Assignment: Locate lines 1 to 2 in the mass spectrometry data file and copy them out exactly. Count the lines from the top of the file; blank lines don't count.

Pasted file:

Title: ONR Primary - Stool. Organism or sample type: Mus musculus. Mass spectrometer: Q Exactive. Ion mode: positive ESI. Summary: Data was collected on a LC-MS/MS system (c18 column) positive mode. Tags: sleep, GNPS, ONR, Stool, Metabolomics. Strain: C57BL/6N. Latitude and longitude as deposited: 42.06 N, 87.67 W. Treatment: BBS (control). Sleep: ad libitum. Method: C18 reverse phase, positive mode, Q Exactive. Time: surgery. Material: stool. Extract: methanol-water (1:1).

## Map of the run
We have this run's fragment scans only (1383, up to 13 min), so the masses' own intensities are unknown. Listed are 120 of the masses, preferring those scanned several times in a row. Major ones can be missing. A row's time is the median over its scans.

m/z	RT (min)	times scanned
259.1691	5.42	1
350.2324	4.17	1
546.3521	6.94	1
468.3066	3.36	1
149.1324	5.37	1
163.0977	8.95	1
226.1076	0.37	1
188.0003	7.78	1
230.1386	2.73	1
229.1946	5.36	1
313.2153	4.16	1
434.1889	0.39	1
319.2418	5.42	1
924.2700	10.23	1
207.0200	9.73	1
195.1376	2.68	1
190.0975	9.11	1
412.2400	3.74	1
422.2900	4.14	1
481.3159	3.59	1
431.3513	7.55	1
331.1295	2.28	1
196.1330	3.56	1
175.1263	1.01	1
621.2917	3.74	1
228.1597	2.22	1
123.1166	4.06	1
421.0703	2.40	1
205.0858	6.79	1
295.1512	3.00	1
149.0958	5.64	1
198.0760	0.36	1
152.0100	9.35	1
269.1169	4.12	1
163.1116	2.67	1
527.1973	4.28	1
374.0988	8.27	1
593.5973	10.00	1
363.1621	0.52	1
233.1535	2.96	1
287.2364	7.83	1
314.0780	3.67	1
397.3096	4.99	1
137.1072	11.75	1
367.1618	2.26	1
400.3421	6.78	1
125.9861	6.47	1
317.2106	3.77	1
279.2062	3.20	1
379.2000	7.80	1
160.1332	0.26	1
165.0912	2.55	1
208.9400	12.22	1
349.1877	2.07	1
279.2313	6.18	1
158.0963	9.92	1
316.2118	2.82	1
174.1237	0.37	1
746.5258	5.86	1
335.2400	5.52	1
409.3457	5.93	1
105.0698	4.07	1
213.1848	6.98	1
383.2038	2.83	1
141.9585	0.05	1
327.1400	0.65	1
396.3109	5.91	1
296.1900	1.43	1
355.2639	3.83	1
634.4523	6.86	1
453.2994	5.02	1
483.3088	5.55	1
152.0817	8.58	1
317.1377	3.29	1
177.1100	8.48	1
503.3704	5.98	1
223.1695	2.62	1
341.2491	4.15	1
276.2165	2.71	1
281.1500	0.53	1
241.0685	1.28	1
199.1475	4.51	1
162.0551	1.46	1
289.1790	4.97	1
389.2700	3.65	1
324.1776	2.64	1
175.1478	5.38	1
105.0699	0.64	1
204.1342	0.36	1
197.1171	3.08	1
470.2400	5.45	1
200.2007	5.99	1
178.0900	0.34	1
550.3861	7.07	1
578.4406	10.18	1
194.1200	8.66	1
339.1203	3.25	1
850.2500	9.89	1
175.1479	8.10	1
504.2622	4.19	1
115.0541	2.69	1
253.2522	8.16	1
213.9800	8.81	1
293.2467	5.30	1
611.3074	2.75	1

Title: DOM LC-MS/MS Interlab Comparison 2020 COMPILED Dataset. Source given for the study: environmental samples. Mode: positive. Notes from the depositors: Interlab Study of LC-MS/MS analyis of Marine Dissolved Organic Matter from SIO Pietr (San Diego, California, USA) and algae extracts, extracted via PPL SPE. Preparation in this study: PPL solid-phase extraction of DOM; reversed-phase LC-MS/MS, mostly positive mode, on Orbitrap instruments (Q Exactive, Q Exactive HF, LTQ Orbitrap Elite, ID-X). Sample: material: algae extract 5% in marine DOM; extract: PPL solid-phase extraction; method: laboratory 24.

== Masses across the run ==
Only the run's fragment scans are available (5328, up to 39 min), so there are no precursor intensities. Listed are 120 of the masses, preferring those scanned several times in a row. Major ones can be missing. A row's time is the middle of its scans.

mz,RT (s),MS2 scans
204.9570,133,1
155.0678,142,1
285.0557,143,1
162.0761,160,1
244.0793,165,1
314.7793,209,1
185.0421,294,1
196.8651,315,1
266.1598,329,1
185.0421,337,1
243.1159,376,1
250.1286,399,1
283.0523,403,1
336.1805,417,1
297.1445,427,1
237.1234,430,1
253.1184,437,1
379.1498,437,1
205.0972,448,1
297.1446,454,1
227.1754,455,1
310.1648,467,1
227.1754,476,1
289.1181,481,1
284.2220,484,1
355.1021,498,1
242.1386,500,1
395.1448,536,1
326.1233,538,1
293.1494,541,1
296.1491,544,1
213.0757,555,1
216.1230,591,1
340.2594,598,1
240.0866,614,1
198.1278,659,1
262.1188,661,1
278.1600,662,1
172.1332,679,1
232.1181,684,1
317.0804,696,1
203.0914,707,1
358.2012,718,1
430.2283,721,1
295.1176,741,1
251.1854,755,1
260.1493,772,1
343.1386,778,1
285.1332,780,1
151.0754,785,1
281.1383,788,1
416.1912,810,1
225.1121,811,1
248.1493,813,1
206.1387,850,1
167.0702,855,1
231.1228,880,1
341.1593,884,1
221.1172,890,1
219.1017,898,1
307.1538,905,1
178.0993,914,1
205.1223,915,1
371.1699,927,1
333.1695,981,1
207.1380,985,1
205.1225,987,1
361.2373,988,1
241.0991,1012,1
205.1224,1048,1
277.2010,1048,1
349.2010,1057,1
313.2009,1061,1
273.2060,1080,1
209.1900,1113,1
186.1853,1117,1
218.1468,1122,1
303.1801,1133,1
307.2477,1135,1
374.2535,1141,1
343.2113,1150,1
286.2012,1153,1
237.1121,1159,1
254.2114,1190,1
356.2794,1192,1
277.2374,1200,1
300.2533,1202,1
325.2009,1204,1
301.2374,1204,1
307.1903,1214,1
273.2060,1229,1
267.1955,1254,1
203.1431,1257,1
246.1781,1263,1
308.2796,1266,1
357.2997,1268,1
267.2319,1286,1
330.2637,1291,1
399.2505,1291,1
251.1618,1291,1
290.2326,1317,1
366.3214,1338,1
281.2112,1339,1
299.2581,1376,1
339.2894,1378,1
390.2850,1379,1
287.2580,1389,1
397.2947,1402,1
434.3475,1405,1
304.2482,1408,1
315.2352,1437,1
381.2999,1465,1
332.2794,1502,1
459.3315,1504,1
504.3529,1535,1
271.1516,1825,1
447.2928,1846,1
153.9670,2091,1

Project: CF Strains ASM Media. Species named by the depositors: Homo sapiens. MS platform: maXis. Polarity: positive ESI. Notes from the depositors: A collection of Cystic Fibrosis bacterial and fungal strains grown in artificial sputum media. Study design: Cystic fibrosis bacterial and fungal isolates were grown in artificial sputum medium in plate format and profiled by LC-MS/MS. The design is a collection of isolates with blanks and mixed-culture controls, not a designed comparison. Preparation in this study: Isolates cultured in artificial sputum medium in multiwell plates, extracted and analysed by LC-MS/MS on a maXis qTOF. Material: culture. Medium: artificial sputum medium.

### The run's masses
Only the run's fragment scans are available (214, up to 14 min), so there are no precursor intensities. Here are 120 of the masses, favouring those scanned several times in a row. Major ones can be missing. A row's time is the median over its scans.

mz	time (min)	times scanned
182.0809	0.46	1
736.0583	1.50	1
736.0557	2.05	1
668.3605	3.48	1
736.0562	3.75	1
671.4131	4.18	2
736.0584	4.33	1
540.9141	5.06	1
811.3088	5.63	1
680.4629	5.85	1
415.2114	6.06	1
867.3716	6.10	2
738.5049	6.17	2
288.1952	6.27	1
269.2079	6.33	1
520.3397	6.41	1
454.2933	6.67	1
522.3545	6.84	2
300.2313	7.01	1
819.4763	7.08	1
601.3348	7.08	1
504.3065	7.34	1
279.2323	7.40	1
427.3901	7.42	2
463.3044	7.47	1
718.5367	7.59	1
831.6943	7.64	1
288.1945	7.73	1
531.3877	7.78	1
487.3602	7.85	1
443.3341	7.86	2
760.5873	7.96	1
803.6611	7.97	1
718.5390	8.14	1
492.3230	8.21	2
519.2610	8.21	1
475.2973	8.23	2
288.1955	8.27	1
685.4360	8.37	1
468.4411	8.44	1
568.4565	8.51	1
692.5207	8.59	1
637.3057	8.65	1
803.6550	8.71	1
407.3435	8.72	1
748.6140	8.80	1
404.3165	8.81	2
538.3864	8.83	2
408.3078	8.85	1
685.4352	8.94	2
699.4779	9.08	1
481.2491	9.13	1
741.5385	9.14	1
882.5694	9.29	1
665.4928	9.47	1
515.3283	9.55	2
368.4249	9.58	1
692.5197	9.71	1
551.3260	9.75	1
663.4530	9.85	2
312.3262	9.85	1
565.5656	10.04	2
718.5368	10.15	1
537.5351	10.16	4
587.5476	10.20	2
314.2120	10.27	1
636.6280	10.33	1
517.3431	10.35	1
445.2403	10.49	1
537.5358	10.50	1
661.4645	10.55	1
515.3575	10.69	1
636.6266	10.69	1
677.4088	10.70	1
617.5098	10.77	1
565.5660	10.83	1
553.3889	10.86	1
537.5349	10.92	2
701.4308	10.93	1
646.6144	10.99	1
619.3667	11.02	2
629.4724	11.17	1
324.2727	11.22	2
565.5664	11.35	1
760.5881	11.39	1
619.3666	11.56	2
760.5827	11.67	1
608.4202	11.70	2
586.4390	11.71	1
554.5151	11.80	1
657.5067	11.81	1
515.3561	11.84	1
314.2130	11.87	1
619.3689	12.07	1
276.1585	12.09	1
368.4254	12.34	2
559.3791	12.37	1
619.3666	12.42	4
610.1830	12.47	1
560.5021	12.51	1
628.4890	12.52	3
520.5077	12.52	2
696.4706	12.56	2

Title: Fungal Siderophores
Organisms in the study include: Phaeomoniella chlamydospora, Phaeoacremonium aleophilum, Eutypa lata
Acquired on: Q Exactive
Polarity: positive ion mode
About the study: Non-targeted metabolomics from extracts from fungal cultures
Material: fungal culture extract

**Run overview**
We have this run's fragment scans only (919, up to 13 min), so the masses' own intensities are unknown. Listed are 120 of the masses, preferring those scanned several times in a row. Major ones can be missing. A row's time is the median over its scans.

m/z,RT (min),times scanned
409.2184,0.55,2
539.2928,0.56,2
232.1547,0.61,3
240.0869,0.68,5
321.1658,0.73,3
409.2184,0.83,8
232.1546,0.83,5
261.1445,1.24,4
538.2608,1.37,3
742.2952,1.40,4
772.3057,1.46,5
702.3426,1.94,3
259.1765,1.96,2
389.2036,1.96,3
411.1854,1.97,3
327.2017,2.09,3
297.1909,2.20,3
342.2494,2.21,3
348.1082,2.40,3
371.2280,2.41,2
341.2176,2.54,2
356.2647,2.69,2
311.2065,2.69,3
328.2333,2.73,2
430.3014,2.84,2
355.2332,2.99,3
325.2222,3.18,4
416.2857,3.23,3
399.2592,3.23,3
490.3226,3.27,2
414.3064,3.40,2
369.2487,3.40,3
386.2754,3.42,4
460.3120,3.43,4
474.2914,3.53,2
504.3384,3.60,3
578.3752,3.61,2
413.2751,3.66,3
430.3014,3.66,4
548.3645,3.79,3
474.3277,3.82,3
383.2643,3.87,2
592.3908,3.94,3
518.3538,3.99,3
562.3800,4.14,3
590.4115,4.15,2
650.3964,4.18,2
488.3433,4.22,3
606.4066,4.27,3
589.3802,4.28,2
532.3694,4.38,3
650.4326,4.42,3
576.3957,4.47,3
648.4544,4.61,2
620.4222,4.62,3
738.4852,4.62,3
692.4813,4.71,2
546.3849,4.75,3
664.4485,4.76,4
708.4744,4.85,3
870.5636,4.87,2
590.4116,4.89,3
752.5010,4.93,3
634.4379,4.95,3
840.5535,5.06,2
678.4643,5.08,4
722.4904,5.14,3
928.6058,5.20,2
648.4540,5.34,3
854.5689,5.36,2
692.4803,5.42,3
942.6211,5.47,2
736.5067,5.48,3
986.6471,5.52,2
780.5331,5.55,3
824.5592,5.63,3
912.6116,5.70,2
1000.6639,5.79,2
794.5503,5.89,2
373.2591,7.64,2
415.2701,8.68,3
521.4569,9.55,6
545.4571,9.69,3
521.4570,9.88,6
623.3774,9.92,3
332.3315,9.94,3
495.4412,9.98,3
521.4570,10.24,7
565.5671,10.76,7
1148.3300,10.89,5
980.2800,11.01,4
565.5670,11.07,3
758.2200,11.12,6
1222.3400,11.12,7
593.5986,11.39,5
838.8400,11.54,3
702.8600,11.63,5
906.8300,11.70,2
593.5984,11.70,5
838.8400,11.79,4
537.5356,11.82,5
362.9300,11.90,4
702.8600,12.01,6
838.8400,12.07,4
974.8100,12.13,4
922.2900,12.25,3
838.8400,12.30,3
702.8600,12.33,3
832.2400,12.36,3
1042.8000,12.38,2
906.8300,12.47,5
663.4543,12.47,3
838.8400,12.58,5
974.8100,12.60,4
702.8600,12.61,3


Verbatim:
Title: ONR Primary - Stool. Organism or sample type: Mus musculus. Mass spectrometer: Q Exactive. Ion mode: positive ESI. Summary: Data was collected on a LC-MS/MS system (c18 column) positive mode. Tags: sleep, GNPS, ONR, Stool, Metabolomics. Strain: C57BL/6N. Latitude and longitude as deposited: 42.06 N, 87.67 W. Treatment: BBS (control). Sleep: ad libitum. Method: C18 reverse phase, positive mode, Q Exactive. Time: surgery. Material: stool. Extract: methanol-water (1:1).

## Map of the run